Fig. 7 Recovered signal with (a) equal-spaced and (b) unequal-spaced PAM4.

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DMT signal with QPSK modulation format on each subcarrier is transmitted to acquire the channel response of our experimental system and the bandwidth of DMT signal is set to 28 GHz. The obtained channel response is inserted in Fig. 2 as an inset. It can be seen that the 3-dB bandwidth of the channel is 12 GHz, which is far less than the PAM4 signal bandwidth, thus pre-equalization is implemented in the transmitter. While the optimization of pre-equalization co-efficient will not be studied here as it is beyond the scope of this paper. BER performance of 56 Gbaud PAM4 signal versus ROP in OBTB with pre-equalization FIR filter and ANF is measured and given out in Fig. 8(a). As the bandwidths of DAC and PD are both not sufficient for 56 Gbaud PAM4 signal, the 3-tap FIR filter is applied to compensate the bandwidth limitation induced high frequency power attenuation. The taps are [-0.16 0.8 −0.16] and a 6-dB pre-compensation can be achieved. In the receiver, ANF is applied to suppress the 20 GHz narrowband interference. To verify the effect of FIR filter based pre-equalization and ANF based narrowband interference cancellation, the BERs of PAM4 signal recovered by 37 taps FFE with 17 taps DFE without pre-equalization or ANF are also given out in Fig. 8(a). From the result we can see that 4.1 dB and 1.3 dB receiver sensitivity improvements can be achieved at the HD-FEC BER threshold (3.8 × 10−3) with pre-equalization FIR filter and ANF, respectively. We then tested the BER performance of 56 Gbaud PAM4 signal under different FFE and DFE taps for the equalization, as shown in Fig. 8(b). We find that PAM4 signal recovered by 37-tap FFE with 7-tap DFE even has better performance compared with 97-tap FFE. We also measured the BER performance of PAM4 signal recovered by 37-tap FFE with 17-tap DFE and 67-tap FFE with 33-tap DFE, the BER performance can be future improved by increase the FFE taps and DFE taps. The eye diagrams of recovered 56Gbaud PAM4 signal by 17-tap FFE, 97-tap FFE and 37-tap FFE with 17-tap DFE are inserted as insets (i), (ii) and (iii) of Fig. 8(b), respectively. It can be seen that DFE equalizer brings significantly performance improvement. While at the HD-FEC BER threshold (3.8 × 10−3) the ROP of signal recovered by 37-tap FFE with 17-tap DFE is the same as the signal recovered by 67-tap FFE with 33-tap DFE. Take the computation complexity into consideration, 37-tap FFE with 17-tap DFE is used in the signal equalization.

 

Fig. 8 Measured BER versus ROP in OBTB (a) with Pre-equalization FIR and ANF and (b) under different FFE and DFE taps.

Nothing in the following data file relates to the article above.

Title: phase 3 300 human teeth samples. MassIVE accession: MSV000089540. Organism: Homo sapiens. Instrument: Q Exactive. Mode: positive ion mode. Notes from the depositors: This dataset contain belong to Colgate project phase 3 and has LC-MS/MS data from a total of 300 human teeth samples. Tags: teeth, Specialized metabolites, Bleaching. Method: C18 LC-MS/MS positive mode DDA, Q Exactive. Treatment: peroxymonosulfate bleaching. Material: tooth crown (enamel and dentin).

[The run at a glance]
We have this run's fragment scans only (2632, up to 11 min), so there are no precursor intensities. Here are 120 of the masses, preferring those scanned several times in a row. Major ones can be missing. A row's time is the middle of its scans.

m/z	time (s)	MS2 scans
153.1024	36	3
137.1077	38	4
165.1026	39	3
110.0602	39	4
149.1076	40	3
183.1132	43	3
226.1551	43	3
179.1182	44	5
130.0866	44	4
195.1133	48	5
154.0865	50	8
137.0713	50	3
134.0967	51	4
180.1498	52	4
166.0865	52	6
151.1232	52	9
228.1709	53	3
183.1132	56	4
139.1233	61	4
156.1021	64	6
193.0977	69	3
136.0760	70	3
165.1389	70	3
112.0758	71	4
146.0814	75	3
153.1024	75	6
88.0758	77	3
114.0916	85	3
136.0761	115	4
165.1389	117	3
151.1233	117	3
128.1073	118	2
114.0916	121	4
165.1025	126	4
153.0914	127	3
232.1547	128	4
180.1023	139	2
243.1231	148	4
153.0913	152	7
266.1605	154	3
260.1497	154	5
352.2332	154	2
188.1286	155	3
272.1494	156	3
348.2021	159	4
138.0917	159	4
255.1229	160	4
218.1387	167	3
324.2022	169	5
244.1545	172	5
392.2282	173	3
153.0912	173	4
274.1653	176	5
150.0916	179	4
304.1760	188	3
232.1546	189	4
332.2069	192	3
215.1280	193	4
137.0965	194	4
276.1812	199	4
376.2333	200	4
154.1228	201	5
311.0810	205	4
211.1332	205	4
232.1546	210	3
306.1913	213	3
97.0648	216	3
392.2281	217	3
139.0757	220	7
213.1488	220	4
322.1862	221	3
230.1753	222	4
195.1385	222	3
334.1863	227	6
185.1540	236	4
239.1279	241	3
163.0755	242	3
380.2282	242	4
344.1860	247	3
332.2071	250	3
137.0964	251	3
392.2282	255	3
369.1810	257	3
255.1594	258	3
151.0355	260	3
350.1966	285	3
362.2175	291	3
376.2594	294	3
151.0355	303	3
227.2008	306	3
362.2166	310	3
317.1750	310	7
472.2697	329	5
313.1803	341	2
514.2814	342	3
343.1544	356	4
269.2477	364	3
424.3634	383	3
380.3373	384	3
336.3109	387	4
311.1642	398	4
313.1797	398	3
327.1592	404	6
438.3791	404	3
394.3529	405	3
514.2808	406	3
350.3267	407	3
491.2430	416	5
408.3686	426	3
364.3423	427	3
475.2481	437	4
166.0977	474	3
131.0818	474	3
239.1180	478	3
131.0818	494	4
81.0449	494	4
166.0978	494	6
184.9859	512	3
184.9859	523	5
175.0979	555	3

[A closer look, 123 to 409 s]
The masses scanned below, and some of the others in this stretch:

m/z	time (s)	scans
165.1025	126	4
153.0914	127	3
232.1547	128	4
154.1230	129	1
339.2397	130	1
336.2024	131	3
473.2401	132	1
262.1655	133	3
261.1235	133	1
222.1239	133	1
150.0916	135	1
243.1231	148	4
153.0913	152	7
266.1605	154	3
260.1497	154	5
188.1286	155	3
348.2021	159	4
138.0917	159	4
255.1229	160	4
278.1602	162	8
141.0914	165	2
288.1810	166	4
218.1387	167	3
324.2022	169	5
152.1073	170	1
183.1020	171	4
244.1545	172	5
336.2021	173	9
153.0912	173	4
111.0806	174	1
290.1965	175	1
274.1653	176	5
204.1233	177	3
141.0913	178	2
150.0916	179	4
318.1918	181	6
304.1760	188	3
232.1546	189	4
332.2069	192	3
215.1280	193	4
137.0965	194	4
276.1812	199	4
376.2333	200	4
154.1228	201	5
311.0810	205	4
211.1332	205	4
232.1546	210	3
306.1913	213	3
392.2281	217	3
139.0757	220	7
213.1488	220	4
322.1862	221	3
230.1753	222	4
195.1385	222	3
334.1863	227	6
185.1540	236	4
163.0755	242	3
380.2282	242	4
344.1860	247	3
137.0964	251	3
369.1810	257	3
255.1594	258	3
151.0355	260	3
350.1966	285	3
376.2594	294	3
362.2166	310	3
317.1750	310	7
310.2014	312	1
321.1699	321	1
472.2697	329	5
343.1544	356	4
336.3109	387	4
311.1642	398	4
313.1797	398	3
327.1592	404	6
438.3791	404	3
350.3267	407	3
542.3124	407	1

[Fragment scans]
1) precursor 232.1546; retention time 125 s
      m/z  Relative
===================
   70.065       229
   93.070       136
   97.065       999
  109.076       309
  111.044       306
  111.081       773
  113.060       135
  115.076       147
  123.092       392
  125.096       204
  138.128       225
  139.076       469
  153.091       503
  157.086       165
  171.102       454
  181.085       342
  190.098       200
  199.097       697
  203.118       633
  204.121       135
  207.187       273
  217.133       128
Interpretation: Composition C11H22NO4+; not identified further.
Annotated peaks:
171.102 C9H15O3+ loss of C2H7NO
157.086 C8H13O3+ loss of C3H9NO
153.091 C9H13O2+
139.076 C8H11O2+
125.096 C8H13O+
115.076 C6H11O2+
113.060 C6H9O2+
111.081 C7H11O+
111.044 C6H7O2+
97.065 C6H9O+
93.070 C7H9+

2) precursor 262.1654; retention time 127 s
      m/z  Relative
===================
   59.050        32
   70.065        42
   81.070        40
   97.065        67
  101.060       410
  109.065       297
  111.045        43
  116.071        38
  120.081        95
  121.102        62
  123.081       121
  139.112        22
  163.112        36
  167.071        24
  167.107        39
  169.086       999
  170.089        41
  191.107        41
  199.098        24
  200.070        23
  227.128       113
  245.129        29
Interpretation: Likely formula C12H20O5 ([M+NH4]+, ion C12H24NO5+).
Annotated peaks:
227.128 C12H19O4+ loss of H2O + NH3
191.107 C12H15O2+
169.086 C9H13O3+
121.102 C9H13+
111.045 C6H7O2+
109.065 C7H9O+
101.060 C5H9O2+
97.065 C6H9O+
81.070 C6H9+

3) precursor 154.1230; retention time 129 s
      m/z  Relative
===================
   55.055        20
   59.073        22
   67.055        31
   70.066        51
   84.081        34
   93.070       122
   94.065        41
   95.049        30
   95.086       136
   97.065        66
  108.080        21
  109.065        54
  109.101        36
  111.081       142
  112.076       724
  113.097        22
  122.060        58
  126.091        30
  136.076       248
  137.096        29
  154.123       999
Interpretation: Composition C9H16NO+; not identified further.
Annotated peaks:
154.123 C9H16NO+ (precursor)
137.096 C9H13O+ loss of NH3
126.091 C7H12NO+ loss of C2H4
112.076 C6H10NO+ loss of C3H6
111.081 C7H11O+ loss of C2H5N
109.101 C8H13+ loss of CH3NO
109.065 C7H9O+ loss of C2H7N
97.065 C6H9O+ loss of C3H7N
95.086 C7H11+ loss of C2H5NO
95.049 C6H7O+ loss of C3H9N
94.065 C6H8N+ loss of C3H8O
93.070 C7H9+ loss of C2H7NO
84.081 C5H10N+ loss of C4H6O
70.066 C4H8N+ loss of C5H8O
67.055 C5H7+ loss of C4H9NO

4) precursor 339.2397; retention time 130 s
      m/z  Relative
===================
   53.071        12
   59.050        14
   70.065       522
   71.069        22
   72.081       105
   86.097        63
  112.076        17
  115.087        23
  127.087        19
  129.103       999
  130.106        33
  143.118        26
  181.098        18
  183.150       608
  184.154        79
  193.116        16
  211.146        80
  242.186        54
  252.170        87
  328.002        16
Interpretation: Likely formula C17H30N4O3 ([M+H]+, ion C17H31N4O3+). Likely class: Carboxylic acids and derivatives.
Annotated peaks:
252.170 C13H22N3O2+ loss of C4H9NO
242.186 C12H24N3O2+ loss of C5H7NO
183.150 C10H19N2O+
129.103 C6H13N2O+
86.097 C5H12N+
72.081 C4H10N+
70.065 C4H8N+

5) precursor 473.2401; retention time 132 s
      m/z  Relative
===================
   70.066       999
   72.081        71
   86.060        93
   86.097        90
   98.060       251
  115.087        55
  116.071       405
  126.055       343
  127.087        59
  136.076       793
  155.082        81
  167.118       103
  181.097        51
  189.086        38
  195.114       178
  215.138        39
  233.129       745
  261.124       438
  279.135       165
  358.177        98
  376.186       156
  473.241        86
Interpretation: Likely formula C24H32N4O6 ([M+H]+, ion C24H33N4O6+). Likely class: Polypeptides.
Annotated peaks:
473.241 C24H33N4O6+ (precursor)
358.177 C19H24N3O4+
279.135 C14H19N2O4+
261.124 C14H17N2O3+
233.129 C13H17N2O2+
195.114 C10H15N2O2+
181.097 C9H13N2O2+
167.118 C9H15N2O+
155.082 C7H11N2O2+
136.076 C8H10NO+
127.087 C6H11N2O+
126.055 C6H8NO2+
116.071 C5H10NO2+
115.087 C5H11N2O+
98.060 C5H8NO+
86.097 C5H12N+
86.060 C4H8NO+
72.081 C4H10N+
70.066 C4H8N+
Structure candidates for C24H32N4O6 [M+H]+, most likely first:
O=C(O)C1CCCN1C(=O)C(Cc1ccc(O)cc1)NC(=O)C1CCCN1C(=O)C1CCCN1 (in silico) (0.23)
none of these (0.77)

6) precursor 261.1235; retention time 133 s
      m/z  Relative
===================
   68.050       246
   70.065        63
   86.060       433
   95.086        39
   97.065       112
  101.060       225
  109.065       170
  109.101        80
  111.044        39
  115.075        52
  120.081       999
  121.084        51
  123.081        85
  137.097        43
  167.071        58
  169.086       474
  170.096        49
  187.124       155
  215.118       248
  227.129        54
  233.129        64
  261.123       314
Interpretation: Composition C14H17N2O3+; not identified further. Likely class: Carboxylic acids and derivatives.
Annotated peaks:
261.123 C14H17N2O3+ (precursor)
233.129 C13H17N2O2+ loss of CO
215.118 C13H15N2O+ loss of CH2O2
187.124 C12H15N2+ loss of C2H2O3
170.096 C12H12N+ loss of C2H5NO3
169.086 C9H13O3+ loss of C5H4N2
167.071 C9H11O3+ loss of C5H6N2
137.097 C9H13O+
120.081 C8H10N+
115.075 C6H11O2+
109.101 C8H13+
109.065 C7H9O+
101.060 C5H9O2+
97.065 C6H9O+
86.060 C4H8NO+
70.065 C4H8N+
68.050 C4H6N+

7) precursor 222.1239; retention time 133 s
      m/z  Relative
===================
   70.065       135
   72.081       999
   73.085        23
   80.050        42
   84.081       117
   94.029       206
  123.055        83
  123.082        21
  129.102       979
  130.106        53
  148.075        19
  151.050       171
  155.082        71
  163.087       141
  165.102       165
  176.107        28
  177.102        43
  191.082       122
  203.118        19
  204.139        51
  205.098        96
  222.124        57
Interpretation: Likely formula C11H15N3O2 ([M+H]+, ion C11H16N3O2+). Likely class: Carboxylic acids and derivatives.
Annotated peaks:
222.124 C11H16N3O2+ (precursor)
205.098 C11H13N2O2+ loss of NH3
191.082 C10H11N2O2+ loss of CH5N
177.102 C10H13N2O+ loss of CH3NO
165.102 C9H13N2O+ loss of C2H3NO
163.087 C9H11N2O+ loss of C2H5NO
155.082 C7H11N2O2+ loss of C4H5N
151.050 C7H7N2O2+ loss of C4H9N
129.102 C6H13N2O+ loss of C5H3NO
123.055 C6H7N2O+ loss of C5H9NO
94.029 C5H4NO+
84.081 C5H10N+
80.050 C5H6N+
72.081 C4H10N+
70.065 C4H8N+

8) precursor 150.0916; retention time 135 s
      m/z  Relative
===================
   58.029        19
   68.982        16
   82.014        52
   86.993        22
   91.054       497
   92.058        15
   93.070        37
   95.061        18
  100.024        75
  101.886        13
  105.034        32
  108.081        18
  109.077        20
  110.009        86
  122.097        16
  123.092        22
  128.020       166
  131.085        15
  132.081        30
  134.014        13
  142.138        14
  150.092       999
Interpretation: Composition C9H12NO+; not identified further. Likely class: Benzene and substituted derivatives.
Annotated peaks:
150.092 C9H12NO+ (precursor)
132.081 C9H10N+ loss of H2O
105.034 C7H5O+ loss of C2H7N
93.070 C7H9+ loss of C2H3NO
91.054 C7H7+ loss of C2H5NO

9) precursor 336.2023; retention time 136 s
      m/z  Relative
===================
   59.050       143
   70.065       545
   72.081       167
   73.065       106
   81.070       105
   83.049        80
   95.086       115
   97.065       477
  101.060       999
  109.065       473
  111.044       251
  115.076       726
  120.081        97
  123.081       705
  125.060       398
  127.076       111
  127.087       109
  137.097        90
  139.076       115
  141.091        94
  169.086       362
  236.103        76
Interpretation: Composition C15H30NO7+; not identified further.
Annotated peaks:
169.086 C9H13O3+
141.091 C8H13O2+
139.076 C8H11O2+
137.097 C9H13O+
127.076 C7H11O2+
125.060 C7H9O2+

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Measured BER performance of 112 Gbit/s PAM4 versus ROP after fiber transmission is shown in Fig. 9. To see the impact of fiber chromatic dispersion (CD) of 2-km SMF, BER versus ROP in OBTB is also given out. It can be seen that no ROP penalty is observed after 2-km SMF transmission. The histogram of recovered PAM4 signal at −9 dBm ROP after 2-km SMF transmission is inserted as an inset in Fig. 9. The required ROP at BER of 3.8 × 10−3 is −12.6 dBm after 2-km SMF transmission. The launch power into the fiber in the experimental setup is 8.5 dBm, thus the optical power budget is 21.1 dB, it can be easily deployed in the application with four optical carrier 400G signal transmission within 2-km.

 

Fig. 9 Measured BER of 112Gbit/s PAM4 versus ROP after fiber transmission.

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5. Conclusion

In conclusion, we experimentally demonstrate the transmission and reception of 56 Gbaud PAM4 signal over 2-km SMF with IM/DD, the required ROP at BER of HD-FEC threshold (3.8 × 10−3) is −12.6 dBm. Transmitter side FIR filter based linear 6-dB pre-emphasis is implemented and an LMS based 2-tap ANF is applied in receiver side to suppress the narrowband interference leaked from the clock of DAC. The optimum bandwidth is found to be 5.5 MHz in this paper. To our best knowledge, it is the first time to realize narrowband interference cancellation with a LMS-based ANF. 4.1 dB and 1.3 dB receiver sensitivity improvements can be obtained at the HD-FEC BER threshold (3.8 × 10−3) with pre-equalization FIR filter and ANF, respectively. Signal equalization is realized with TS based FFE with DFE. Take both the BER performance and computation complexity into consideration, 37-tap FFE with 17-tap DFE is used to for 112 Gbit/s PAM4 signal recovery in this paper. The total optical power budget of the proposed scheme is 21.1 dB, the scheme can be easily deployed for future 2-km four-channel 400G applications.

Funding

National Natural Science Foundation of China (NSFC) (61601199, 61575082, 61435006, 61525502, 61775085, 61490715); National High Technology 863 Research and Development of China (2015AA017102); Local Innovation and Research Teams Project of Guangdong Pearl River Talents Program (2017BT01X121); The Youth Science and Technology Innovation Talents of Guangdong (2015TQ01X606); Guangdong Provincial Natural Science Foundation(GDSF) (2015A030313328); Pearl River S&T Nova Program of Guangzhou (201710010051).